Joe Herman. Yes our paths crossed once. I begin to enjoy your stories on PNG Attitude. Keep writing and share your experiences with us as a successful Engan who lives in the states for a long time. I took a glimpsing shot of your dad, Herman at the Wapenamanda airport with Jacob last year. I will email the picture to you.

Aimos Joe Akem, thats a bit too much but thanks anyway. You are entittled to your opinion about me and those of us you mention. The late Kundapen Talyanga was a proud Engan. He was thickly involved in our provincial development program - Enga Yakaa Lasemanda. Enga misses him.

Angra John and Awi Raymond, As we move away from home we see ourselves as different and begin to compare with thse we meet. You tell yourself that your country is not all that bad after all. And a sense of longing, a sense of pride takes over your inner most being - thus national pride. You want to protect your country from harm so we as writers try to expose corruption, child abuse etc to ensure our country remains strong and healthy as God intended it to be for all citizens to enjoy.

Michael Dom, thanks. I showed leadership in developing and promoting literature a long time ago starting when I was a student at UPNG. The evidence was 'Remember Me' and other stories from Enga province published last year. I hope to publish a collection of poems soon written at that time. I am withholding the manuscript because I do not wish to load up Phil. I also have a draft copy of a book written by one of our senior health official here. Like many writers in PNG, he was looking for a publisher. I will publish extracts of it in PNG Attitude soon. And Iam working towards reviving the Enga Writers Assciatin again.

Yes, I hope my country will see me through my book 'I Can See My Country Clearly Now' - not only me but those of us born to 'kanaka' parents and grew up in primitive conditions.

Thank you, Daniel, for this fascinating glimpse of your life story.

It seems that radiomen and journalists always have exciting backgrounds.

I believe that your country can now see you clearly too.

Your experience in the media industry is an added skill to managing and motivating literary activities in PNG, like the Crocodile Prize.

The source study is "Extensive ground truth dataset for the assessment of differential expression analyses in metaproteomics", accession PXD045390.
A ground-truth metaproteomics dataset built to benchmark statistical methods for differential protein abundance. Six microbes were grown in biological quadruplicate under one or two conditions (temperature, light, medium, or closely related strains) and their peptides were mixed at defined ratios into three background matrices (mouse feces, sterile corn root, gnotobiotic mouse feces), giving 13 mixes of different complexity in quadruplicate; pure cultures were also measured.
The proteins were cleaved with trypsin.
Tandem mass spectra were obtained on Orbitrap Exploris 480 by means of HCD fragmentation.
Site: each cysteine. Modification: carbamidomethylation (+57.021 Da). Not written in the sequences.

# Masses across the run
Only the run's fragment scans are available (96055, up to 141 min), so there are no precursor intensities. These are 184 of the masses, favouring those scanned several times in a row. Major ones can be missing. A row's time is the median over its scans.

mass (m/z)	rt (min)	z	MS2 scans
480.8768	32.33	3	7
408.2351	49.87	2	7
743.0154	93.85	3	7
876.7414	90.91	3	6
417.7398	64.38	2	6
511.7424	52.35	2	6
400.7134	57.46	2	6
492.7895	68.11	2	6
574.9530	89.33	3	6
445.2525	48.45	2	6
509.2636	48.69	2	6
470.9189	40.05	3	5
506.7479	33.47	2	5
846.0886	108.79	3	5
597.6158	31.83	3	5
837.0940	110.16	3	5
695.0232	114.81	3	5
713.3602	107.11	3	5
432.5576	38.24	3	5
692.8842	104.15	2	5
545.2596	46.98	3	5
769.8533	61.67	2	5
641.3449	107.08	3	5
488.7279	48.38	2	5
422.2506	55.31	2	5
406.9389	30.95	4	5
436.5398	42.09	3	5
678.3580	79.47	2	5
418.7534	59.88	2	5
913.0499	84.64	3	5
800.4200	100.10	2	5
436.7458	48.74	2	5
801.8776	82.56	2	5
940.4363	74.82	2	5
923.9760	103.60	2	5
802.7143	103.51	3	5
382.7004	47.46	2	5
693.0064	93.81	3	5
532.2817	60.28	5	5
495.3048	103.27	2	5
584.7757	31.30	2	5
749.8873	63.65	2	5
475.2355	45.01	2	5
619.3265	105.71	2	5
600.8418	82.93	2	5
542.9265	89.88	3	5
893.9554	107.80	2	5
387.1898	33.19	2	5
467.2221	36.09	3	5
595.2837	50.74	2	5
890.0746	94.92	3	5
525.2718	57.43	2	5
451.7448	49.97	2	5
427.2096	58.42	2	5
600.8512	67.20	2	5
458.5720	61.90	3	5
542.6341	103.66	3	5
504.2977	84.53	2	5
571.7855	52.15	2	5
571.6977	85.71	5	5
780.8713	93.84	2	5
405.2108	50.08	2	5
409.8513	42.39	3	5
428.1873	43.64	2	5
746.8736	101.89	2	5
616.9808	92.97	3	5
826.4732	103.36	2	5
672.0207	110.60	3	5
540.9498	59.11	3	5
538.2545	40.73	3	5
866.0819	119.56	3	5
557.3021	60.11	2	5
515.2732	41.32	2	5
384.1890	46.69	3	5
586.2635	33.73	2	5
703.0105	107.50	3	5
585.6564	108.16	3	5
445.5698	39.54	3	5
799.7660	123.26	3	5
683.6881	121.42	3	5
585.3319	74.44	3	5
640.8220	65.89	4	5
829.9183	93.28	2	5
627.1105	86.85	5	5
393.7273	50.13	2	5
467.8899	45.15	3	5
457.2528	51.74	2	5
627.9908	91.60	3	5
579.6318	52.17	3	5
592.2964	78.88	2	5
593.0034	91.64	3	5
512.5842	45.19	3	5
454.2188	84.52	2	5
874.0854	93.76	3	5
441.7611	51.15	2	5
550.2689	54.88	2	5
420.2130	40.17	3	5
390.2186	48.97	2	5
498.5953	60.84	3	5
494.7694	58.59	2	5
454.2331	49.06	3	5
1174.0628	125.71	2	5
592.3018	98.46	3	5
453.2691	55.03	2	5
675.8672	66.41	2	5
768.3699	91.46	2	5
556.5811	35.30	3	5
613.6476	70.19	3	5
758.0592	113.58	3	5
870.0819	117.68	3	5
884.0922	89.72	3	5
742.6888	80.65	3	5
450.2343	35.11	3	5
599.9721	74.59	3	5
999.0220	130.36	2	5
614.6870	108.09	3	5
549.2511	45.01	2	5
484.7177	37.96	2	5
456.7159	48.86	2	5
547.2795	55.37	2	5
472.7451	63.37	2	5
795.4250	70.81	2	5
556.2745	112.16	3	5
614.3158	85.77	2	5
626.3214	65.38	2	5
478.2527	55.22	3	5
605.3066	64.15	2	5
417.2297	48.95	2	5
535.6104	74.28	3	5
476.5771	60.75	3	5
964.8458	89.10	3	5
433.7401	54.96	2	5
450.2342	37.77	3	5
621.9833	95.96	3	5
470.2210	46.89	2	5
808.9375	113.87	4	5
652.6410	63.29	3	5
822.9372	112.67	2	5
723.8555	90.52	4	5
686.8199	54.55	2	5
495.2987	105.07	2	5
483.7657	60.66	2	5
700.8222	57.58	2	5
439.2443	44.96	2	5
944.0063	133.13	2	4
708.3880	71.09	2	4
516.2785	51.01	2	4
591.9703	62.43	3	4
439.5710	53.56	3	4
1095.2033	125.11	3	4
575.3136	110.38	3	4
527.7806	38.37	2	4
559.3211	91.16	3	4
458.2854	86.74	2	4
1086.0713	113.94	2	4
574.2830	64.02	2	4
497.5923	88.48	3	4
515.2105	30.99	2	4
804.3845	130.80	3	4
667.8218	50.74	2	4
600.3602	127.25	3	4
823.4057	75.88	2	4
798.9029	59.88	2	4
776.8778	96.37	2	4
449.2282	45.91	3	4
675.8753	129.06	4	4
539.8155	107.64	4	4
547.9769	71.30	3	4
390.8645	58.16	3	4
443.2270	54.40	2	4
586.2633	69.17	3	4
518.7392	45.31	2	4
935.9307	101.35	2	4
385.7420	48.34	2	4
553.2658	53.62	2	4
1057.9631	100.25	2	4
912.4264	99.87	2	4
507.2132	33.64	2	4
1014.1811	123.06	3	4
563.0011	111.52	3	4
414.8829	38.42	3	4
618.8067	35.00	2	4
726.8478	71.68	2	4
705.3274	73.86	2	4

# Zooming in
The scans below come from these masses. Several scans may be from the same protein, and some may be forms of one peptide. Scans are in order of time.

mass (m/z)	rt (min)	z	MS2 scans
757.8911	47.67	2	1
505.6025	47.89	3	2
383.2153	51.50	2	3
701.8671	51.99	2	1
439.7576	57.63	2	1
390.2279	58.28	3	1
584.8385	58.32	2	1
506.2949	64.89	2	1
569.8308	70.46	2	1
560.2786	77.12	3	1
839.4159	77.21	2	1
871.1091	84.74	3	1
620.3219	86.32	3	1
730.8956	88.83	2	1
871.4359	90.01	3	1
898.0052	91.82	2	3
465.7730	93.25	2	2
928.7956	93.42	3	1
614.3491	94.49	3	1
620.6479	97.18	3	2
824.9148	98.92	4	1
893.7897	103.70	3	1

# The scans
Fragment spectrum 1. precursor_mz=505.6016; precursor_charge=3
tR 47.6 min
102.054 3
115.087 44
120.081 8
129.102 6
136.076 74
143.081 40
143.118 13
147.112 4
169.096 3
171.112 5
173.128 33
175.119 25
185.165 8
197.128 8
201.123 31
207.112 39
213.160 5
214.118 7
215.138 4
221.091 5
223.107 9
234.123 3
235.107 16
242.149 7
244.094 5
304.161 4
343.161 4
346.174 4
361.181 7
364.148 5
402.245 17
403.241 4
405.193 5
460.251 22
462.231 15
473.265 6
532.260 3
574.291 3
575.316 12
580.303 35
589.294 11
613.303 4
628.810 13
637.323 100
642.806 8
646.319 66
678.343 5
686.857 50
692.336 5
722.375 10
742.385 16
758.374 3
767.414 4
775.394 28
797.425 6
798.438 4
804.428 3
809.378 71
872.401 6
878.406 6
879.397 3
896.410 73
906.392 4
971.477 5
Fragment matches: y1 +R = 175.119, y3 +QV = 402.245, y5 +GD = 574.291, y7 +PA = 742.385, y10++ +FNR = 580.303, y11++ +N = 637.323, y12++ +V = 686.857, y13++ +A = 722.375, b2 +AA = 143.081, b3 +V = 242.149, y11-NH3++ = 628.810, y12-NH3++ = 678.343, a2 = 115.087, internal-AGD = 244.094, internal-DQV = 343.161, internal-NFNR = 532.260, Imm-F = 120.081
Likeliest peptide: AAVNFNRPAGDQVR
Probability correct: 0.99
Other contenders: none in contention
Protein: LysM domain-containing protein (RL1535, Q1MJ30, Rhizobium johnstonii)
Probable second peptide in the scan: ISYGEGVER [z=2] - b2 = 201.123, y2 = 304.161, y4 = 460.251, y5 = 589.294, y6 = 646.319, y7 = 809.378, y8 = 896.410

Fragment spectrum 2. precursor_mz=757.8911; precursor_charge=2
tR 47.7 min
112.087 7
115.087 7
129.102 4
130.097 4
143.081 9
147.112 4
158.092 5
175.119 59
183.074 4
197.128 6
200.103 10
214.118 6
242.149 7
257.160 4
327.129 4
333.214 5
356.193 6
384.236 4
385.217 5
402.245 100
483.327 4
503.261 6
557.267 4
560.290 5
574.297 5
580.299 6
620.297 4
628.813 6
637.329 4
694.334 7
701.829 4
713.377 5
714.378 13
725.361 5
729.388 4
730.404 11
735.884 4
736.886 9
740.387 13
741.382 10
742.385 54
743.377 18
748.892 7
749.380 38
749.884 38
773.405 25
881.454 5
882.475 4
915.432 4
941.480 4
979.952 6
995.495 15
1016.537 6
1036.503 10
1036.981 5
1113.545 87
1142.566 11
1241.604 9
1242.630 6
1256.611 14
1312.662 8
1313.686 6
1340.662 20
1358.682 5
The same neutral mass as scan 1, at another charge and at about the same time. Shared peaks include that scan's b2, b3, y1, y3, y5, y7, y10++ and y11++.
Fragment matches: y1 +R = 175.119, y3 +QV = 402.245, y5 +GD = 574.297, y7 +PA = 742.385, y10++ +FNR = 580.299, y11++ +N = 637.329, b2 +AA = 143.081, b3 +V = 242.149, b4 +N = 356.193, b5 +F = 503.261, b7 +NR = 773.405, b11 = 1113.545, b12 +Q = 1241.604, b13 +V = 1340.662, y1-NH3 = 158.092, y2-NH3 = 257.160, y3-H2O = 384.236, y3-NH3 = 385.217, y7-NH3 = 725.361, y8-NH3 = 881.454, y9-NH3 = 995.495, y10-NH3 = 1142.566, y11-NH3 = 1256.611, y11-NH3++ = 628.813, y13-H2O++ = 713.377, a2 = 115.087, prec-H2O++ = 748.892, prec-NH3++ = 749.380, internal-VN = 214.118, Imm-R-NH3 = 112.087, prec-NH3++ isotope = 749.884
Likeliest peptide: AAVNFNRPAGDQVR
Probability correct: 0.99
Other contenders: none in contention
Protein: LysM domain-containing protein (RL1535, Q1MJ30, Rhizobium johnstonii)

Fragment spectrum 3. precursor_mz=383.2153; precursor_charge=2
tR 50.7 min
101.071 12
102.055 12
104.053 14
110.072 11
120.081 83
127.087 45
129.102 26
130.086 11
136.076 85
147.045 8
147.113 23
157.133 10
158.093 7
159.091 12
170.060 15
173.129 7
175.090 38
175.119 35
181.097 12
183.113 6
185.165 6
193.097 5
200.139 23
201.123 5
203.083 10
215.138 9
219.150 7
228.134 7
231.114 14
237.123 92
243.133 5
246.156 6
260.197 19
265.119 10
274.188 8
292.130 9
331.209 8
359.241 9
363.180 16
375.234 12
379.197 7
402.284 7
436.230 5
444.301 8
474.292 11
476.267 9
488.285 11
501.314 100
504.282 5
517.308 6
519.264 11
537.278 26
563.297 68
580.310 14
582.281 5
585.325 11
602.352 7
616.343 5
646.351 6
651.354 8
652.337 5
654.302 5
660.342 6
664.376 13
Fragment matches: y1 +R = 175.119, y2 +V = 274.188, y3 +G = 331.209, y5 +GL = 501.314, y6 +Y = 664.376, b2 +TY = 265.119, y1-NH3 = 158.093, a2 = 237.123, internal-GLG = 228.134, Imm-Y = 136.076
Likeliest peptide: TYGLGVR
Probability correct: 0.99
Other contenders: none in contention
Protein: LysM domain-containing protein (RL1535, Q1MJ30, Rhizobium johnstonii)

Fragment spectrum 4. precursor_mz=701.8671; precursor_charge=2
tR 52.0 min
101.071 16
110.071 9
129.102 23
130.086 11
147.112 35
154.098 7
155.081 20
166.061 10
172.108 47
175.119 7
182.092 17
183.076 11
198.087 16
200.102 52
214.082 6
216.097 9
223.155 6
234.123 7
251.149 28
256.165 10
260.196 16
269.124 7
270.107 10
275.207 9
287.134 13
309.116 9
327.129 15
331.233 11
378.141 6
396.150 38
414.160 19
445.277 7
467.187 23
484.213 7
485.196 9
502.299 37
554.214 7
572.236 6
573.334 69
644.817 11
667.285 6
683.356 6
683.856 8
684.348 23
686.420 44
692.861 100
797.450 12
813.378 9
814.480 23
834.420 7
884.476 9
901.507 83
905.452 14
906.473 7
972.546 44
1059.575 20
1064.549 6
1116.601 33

There's no need to look too far for that leadership then.

Daniel Kumdon is synonymous with Enga News. His beards, the highlands cap and those handsome smiles will be remembered well by all those who know him. He is a great orator, village leader, educated elite, renowned journalist and a writer. We the young Engans adore you Daniel Kumbon. Others i admire are Aki Tumu, Gamar Iki, Geoffrey Apakali and Late Kundapen Talyaga. These are strong Educated Engans

We crossed paths early on. Nice to read this piece. Look forward to reading the rest of your story.

Daniel, I enjoyed reading your piece but I would enjoy more if you had added a paragraph or two on how mobiled internet & social media is affecting the mainstream media from your perspective.

In 1986, I was doing my year 9 at Wabag Provincial High School. I went to seek for Christmas Holiday Job in the Media unit where Daniel Kumbon was running this Enga Nius in Wabag. Without any hesitation, I recall he call me "Kamio meaning brother" He engaged me to assist in the printing, getting those glue, scissors, letraset etc to get the printing down.

That was my foremost job experience in my life as a student and well appreciated his assistance.

Now I enjoy working aboard in another foreign Land with the World Health Organisation (SSA) in Vanuatu. By reading his life story reminds me of my part-time working with him. Thanks Daniel. From Sikin Rex Thomas.

Jerry Theis still alive at 84 in Chicago. I remember many of the Radio Western Highlands Radio personnel, Anna Pundia, like Raphael Doa, has passed away. As far as I know Paul Piel and Paul Rey still going strong, - but I no longer live in Hagen and am out of touch.

Thank you, Daniel,

I've not accessed your book and perhaps you talk of your broader Radio Western Highlands experiences there? I hope so.

Come what may, I urge you to ensure that your experiences with the NBC in its early days are recorded for future generations.

I was with the DIES at Radio Kerema, Radio Morobe, Radio Bougainville and with the NBC at HQ in Port Moresby. William Kundin (whom you mention) was, of course, a distinguished colleague, as was Philip Kapal, who took over from me as Station Manager of Radio Morobe.

Please jot down your memories of the early days of radio. As a media historian, I can assure you that every recollection counts. I especially enjoyed your memories from school days!

Thank Daniel for your story. Keep lighting that fire...and hold fast to the the noble vision you have. All is not entirely lost yet.

Thank you Daniel for your story. I've always been interested reading about your experiences in your travels to those far off lands.